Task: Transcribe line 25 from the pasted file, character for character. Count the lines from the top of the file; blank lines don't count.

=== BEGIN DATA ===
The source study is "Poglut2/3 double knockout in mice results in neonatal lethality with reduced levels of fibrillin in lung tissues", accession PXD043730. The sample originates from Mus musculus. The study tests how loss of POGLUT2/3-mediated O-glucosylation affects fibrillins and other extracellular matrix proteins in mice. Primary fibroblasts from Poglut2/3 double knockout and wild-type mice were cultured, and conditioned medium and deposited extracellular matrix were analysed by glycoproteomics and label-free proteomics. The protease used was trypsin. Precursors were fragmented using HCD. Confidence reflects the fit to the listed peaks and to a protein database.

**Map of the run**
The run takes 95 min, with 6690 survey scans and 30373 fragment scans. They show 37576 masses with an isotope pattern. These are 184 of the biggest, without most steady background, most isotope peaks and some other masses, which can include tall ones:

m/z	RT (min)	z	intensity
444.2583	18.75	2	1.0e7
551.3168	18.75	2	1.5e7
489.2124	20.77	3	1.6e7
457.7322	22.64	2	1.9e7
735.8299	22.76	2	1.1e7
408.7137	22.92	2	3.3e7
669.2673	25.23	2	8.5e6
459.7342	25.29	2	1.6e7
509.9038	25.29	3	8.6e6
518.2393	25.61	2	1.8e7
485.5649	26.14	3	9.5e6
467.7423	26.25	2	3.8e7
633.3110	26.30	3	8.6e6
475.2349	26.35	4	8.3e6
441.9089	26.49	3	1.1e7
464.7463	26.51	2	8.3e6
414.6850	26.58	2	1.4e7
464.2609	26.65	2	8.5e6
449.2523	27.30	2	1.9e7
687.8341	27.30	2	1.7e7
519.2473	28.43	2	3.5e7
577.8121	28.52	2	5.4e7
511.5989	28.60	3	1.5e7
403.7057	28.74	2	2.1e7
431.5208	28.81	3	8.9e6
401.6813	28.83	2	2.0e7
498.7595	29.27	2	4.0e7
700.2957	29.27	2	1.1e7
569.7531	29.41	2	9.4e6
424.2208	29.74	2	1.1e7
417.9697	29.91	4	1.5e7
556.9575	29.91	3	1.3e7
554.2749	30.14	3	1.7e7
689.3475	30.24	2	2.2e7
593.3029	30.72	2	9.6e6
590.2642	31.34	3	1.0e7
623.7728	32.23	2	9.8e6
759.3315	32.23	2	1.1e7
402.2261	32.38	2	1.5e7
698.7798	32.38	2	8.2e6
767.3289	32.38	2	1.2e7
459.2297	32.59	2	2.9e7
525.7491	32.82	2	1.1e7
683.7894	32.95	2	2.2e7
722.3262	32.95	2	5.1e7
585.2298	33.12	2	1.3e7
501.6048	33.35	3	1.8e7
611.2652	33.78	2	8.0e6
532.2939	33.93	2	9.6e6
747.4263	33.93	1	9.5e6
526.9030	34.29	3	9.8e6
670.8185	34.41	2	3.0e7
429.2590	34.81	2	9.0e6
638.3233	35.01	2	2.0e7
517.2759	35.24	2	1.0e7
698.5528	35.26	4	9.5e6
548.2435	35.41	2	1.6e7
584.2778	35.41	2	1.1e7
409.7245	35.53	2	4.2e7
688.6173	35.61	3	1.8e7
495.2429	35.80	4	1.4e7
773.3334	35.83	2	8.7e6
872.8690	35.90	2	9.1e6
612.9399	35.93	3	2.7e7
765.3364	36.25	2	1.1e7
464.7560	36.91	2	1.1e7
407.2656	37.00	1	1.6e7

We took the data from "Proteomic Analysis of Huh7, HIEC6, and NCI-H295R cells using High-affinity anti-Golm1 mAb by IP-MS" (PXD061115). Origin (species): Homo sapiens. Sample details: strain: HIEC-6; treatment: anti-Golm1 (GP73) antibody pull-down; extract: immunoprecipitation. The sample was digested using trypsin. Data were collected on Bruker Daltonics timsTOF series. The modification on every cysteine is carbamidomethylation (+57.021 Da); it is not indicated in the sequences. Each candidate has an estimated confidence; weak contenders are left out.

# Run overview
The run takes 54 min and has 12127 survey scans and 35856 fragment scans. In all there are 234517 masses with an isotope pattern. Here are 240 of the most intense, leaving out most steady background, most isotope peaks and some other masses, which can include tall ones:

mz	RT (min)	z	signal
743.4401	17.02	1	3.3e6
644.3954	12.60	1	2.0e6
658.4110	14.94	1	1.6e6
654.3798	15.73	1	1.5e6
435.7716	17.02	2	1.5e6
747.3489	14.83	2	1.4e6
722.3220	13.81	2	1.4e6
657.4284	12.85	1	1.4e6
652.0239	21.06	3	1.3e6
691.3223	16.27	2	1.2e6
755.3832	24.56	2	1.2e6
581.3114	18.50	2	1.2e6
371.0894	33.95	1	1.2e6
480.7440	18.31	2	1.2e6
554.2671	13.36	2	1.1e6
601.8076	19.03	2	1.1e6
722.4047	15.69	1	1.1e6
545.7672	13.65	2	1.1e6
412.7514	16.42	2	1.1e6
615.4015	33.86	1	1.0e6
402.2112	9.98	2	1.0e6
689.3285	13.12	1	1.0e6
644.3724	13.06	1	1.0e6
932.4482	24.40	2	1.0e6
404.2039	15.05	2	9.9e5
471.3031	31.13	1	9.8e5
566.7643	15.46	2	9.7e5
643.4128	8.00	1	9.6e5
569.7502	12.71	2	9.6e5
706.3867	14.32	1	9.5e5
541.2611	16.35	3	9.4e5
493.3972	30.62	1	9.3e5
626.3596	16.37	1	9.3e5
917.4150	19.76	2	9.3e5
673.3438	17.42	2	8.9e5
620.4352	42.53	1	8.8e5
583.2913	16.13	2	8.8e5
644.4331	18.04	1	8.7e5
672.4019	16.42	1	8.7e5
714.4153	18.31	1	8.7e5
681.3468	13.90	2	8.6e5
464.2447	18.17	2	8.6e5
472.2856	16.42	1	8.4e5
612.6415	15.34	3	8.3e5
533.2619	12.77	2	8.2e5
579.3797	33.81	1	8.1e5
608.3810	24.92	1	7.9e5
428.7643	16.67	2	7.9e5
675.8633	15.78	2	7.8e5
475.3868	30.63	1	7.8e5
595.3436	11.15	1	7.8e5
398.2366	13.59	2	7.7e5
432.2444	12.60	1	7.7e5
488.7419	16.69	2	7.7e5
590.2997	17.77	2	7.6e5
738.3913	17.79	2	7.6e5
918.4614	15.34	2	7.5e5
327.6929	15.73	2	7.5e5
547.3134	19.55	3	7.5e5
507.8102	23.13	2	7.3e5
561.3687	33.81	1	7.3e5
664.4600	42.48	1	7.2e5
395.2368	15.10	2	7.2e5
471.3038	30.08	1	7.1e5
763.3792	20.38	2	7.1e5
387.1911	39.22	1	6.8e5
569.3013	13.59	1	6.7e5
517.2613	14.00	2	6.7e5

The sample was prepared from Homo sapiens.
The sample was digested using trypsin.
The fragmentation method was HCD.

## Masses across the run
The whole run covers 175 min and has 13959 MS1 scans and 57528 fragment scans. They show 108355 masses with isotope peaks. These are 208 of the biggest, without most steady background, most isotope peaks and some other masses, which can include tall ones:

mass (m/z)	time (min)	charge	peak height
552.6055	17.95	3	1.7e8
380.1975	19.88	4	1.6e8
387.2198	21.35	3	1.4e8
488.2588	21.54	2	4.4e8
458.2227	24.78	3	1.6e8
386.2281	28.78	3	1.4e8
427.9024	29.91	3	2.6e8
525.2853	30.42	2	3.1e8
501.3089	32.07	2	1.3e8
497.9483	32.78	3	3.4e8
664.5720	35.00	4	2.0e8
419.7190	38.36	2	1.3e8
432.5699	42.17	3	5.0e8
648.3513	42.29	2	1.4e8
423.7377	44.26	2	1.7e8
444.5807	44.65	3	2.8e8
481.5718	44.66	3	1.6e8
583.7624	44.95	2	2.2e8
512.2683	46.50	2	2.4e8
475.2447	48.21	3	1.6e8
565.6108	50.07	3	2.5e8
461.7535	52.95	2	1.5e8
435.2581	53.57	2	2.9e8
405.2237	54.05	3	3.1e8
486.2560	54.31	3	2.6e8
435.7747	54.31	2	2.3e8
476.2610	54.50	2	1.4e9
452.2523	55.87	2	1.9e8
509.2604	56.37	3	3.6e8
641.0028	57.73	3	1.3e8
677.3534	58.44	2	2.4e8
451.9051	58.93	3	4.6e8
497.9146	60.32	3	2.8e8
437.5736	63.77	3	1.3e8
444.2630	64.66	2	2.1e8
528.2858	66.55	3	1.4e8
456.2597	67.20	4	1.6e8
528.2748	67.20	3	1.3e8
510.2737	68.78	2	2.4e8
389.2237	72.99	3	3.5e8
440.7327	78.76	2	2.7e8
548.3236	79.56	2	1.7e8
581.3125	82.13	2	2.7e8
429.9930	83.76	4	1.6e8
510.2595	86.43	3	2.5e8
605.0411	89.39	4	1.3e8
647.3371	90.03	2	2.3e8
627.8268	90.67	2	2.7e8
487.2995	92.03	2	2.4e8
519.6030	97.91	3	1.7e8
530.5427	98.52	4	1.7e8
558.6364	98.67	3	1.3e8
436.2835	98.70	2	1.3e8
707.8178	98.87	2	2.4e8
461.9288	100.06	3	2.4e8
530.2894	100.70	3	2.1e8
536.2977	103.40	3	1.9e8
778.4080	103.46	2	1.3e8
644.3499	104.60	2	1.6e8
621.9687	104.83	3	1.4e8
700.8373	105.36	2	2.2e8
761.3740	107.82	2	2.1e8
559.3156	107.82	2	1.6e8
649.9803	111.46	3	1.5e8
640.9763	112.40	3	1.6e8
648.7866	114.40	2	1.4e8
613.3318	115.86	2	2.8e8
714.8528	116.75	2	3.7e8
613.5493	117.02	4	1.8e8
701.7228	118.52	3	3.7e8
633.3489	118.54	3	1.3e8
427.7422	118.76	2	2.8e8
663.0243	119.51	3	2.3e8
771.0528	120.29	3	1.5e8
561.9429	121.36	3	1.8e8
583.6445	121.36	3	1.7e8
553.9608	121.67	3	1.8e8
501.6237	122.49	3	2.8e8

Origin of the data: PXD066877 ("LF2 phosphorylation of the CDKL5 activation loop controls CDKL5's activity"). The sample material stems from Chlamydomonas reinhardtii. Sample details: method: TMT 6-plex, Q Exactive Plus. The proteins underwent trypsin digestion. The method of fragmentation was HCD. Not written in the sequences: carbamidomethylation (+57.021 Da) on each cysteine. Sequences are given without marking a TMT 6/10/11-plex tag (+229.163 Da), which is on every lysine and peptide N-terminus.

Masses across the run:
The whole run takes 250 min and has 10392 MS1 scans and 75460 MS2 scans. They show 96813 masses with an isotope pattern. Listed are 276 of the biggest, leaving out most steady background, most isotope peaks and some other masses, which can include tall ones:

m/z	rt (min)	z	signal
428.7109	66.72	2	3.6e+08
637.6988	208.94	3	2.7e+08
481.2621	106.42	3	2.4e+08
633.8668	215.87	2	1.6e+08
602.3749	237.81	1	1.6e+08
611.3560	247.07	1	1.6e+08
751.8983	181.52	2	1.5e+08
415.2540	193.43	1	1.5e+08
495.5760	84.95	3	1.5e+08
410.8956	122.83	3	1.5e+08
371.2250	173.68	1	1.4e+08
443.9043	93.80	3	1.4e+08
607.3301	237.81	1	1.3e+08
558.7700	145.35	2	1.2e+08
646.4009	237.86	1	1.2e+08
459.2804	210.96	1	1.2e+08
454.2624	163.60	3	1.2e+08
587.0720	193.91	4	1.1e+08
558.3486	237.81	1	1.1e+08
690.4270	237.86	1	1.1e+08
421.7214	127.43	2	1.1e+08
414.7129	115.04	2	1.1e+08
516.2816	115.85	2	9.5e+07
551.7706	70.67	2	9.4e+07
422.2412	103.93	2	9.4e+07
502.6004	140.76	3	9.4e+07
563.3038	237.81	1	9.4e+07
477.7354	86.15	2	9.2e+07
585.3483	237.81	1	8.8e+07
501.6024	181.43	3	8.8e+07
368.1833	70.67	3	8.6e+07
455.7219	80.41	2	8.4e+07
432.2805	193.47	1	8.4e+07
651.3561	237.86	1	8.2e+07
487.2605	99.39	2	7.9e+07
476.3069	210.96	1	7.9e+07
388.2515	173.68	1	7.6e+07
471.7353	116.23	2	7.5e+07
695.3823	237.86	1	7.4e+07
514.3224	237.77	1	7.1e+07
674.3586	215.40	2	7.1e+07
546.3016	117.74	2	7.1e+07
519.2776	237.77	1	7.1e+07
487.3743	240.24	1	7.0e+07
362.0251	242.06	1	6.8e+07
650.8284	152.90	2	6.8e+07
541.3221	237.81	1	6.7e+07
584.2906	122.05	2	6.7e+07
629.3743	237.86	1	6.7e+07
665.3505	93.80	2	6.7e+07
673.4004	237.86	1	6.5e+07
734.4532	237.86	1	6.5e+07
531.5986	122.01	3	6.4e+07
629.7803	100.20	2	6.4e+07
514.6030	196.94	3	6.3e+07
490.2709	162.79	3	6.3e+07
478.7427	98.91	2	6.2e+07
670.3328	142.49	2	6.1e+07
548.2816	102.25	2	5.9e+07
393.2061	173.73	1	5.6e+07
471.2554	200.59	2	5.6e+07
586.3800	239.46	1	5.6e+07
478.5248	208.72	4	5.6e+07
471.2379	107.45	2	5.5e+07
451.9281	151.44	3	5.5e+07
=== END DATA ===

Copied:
519.2473	28.43	2	3.5e7